Local journalists and media groups have criticized MIDA as a repressive tool of the previous government.
The statement of the Fijian Media Association (FMA), which was read during the Parliament session, highlighted the deleterious impact of MIDA on the local media environment:
Some of Fiji's best journalists left the industry as a result and the media still carry the mental scars today from that very disturbing period.
Neither the previous government nor a single member of the public has ever used the MIDA Tribunal to complain about the media, and there has been no media development under MIDA. It was a useless, but dangerous and vindictive piece of legislation for the industry.
The repeal of the MIDA Act has long been a unifying demand of all media organizations in Fiji. No government, including this Peoples Coalition government should ever be given such power over the media.
During the session, Minister for Communications Hon. Manoa Kamikamica read out the names of journalists who were either harassed or charged by authorities for alleged violations of the MIDA, as this tweet by a journalist shows:
Thank you Fiji Media Association and DPM Manoa Kamikamica for mention of names in Parliament today who have in some way been subject of particular attention by the previous govt. Satish Narain, Tanya Waqanika & Tevita Gonelevu also paid a high price under previous govt #Fiji pic.twitter.com/uwTGxeH5Jt
— Anish Chand (@achandftv) April 6, 2023
FMA added that “the MIDA experiment is over and the draconian legislation now belongs in the dustbins of history.”
In an earlier statement, FMA cited how repressive provisions of the MIDA undermined media freedom
The excessive fines hanging over the heads of the media organisations and editors were threatening, not conducive to media freedom, and designed to be vindictive, punish and control the media rather (than) encourage better reporting standards.
Another journalist recalled on Twitter how the government in 2010 used the repressive media law to intimidate newsrooms.
Vividly recall the cruel days leading up to the enactment of this law. How they'd send soldiers to the newsrooms to vet our copies😭. How we were sworn at for writing ‘interim’ instead of just govt. Hats off to colleagues who chose to stay. To media freedom👊 https://t.co/1KW5VbaK90
— Ana Tudrau-Tamani 🇫🇯 (@AncyFiji) April 6, 2023
After the voting in Parliament, Fiji Times editor-in-chief Fred Wesley exclaimed, “Today is a great day to be a journalist in Fiji.”
He later wrote an editorial linking MIDA to the decline of democracy in Fiji.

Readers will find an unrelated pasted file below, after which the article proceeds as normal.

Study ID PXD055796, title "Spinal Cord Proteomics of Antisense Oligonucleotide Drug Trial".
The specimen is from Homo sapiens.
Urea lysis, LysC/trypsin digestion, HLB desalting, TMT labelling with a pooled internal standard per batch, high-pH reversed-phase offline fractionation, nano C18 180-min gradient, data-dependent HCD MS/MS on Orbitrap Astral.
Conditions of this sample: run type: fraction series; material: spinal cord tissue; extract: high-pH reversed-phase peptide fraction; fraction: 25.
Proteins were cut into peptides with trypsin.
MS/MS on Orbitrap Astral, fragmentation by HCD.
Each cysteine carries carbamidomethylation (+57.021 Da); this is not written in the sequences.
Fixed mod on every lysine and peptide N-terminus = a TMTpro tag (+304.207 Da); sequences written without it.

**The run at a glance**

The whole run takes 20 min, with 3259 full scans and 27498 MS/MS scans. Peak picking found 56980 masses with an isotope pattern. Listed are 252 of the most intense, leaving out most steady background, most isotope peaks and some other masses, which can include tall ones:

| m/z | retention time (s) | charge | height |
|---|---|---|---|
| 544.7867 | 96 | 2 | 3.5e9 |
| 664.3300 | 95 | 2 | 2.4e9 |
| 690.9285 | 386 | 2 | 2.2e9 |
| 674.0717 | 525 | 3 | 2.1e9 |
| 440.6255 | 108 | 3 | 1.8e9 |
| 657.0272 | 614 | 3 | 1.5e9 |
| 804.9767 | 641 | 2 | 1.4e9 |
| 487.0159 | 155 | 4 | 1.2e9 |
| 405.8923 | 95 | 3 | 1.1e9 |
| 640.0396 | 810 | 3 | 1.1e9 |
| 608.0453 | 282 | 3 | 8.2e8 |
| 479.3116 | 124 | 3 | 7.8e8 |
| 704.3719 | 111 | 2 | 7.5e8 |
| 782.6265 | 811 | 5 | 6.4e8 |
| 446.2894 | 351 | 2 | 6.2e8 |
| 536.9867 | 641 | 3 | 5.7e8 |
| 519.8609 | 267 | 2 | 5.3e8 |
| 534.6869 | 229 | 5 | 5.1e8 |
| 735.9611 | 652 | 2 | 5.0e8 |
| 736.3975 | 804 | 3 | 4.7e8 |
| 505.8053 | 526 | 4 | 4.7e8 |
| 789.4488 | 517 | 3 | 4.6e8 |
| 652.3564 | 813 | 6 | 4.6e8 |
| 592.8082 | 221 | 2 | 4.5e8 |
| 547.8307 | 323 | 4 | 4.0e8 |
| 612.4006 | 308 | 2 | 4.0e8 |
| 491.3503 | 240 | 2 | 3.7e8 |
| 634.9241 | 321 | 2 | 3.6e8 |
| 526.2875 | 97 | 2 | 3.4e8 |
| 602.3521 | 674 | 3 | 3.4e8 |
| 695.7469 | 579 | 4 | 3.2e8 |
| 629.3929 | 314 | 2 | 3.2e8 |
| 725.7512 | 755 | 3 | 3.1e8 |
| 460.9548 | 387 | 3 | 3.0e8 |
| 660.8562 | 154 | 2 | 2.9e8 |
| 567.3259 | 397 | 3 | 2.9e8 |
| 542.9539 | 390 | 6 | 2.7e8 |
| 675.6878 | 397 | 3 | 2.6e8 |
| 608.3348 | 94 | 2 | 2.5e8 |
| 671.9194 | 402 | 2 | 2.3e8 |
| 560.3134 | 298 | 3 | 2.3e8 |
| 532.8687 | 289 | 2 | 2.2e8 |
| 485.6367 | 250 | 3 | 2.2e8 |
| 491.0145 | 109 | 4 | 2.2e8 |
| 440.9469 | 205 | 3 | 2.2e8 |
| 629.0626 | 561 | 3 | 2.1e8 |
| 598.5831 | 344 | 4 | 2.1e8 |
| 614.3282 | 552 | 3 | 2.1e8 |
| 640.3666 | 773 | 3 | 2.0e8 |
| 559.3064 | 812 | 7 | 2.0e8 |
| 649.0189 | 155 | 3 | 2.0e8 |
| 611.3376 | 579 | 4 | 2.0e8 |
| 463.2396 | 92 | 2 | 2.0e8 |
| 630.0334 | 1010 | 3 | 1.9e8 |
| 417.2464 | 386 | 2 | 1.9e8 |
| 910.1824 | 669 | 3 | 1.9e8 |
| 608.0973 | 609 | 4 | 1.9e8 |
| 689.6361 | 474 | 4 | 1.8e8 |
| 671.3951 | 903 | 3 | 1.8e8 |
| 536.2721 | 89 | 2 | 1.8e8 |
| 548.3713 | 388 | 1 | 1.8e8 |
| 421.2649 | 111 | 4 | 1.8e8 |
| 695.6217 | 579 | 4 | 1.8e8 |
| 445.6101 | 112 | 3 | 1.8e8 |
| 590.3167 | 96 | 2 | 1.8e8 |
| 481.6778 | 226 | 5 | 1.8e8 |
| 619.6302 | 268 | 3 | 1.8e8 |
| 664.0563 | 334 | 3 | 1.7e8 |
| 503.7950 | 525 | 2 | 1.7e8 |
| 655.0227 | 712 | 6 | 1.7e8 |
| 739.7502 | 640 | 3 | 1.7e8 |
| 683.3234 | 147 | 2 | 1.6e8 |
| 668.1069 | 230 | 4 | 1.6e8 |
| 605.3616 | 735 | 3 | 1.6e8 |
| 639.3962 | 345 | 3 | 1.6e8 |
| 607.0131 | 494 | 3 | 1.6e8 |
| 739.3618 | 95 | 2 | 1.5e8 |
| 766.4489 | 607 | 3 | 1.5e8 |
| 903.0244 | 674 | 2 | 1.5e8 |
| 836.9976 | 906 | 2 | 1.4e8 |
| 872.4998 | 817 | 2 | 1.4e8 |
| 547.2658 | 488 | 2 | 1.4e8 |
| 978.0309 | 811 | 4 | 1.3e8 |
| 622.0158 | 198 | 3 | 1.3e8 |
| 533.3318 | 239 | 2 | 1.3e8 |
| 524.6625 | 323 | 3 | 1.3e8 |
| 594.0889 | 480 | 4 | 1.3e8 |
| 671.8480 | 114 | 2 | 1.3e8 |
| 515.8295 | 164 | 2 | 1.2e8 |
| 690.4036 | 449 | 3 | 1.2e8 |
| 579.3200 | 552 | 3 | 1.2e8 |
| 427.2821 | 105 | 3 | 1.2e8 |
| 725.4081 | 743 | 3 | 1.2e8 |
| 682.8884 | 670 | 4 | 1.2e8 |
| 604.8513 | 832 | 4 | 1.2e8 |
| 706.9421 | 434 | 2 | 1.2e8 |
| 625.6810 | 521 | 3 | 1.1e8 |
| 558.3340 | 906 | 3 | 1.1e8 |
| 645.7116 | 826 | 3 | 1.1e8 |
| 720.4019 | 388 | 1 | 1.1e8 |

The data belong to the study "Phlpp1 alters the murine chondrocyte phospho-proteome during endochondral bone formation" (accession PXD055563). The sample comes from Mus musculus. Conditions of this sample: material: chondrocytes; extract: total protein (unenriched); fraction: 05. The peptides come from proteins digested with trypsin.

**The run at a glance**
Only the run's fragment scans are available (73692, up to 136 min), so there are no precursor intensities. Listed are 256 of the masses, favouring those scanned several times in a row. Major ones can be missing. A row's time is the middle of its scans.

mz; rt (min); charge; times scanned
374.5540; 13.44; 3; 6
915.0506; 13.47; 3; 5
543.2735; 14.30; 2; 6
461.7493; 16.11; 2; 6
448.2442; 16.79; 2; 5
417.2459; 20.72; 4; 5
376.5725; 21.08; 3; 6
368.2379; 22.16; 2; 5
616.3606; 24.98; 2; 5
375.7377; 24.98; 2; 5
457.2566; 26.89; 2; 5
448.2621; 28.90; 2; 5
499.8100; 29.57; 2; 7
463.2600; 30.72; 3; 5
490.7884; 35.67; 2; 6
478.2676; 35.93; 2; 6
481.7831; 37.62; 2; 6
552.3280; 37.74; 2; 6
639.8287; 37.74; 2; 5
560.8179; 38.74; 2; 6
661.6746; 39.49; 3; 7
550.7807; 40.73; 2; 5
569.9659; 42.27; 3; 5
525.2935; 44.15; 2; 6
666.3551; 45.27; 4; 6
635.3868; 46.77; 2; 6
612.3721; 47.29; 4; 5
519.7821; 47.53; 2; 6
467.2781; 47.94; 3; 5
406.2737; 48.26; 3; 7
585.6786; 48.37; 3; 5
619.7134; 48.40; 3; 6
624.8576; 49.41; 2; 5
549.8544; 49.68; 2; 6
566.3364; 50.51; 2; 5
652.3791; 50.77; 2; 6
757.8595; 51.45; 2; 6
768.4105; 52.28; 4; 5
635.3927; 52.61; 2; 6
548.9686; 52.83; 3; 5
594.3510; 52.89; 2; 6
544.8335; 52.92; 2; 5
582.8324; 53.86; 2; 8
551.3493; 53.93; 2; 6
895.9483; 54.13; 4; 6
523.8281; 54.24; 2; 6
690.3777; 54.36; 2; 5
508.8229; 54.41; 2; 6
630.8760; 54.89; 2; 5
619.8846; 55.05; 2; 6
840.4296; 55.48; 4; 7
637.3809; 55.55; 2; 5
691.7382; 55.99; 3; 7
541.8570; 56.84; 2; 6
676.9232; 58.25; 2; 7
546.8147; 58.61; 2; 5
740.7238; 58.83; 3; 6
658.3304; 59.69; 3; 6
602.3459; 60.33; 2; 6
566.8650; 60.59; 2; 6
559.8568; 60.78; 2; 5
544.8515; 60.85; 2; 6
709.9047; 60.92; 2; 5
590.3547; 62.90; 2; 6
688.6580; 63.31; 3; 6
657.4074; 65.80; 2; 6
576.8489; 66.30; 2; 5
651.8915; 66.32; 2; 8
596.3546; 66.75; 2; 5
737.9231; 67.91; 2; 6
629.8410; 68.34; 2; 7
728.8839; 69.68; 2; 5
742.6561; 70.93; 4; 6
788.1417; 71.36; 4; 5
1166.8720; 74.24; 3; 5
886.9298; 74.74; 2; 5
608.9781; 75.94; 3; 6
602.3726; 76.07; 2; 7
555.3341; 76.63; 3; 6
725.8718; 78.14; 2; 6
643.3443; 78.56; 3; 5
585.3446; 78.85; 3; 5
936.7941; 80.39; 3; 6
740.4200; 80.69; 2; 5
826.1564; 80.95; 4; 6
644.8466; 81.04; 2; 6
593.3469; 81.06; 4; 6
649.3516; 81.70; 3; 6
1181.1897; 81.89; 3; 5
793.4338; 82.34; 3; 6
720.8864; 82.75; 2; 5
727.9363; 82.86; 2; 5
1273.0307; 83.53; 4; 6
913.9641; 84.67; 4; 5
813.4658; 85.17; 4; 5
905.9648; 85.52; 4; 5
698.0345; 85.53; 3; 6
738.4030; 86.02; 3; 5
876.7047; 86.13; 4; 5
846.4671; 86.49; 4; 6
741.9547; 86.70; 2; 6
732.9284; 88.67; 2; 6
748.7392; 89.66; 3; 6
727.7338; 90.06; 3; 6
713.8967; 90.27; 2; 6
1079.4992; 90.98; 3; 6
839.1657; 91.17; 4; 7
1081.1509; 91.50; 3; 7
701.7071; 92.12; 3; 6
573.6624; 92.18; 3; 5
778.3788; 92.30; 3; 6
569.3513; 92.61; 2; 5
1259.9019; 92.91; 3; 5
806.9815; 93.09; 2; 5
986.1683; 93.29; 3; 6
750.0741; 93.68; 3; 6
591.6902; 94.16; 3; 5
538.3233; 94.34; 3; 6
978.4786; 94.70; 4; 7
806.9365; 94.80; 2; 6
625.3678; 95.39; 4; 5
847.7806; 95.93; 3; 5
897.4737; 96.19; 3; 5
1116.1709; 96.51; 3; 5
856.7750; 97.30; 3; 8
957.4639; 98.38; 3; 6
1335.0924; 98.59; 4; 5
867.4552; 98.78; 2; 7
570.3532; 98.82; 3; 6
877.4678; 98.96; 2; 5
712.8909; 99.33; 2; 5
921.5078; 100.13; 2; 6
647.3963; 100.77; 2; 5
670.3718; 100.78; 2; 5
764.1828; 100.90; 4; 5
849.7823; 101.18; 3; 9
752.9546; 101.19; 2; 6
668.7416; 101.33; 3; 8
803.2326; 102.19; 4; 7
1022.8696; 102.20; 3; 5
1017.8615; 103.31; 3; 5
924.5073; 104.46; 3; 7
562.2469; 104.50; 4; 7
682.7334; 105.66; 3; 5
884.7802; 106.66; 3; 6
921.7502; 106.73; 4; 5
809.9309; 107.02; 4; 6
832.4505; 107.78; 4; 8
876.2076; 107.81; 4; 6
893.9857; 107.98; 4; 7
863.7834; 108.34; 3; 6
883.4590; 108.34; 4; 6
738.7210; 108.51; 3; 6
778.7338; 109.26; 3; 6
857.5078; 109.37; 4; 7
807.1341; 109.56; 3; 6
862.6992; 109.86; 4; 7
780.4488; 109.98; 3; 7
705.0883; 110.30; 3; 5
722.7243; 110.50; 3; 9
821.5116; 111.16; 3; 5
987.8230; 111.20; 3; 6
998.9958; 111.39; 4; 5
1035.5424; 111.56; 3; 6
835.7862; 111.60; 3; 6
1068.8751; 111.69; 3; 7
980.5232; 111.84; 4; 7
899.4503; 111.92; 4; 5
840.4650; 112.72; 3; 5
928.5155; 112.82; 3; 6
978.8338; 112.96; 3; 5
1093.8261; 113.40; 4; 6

How could you ignore that with massive fines and a jail term hanging over your head daily? Because there was no clear explanation about what constituted a breach, editors faced the very real possibility of someone somewhere using the Act against them.
It certainly wasn’t fashionable standing against the government then, raising niggling issues that made those in power look bad. The people do not need absolute control by the government. They don’t need suppressed information either.
Before the day ends. Here is to Media Freedom! The @fijitimes editorial team celebrates after the Media Industry Development Act (MIDA) 2010 was repealed today. It has surely been a long tough battle. #since1869 pic.twitter.com/Z130Vfh3Bw
— Ana Madigibuli 🍃 (@fijiandreamer) April 6, 2023
Islands Business Magazine editor Samantha Magick explained how the repeal of MIDA will inspire more critical media reporting in Fiji
Fiji's media will see more investigations, more depth, more voices, different perspectives, [and] hopefully they can engage a bit more as well without fear.
It'll just be so much healthier for us as a people and democracy to have that level of debate and investigation and questioning, regardless of who you are.
“Very Emotional,” Fiji Times editor in chief Fred Wesley told me.
Newsrooms celebrate press freedom in Fiji after the repeal of what has been described as “draconian law”, suppressing media freedom.@RNZPacific @fijitimes @islandsasia @kelvinfiji pic.twitter.com/EDzdYS1He6
— Lydia Lewis (@LydiaLewisRNZ) April 6, 2023
But the previous ruling party said the passage of MIDA was necessary to protect public interest. Former minister Premila Kumar also questioned why legislators consulted the media about the MIDA repeal bill.
(It is) like going to prison and asking the inmates if bars and gates should be removed? Obviously they will choose to remove anything that is regulating them.
Absolute media freedom in any jurisdiction is rare and even impossible.
Deputy Prime Minister Biman Prasad reminded the new opposition about the importance of repealing MIDA.
Sometimes I think the opposition can’t even understand their own interest today. They are so used to being in government and muzzling the media can’t see that the repealing of the act will be beneficial for them, good for democracy and good for our people in this country.
The Attorney-General also assured the opposition and the public that they can still seek redress against abuses through existing laws such as the Defamation Act 1971, Online Safety Act 2018 and the Crimes Act 2009.
FMA supports media self-regulation through the Fiji Media Council which is composed of media organizations and community representatives to process complaints and improve media standards.
The Pacific Islands News Association urged stakeholders to initiate discussions on the self-regulation of the media industry.
The onus is now on the media industry and related stakeholders to put in place proper independent mechanisms for the media to self-regulate and discharge their duties responsibly.
It also encouraged other Pacific governments to follow the lead of Fiji by removing restrictive media laws.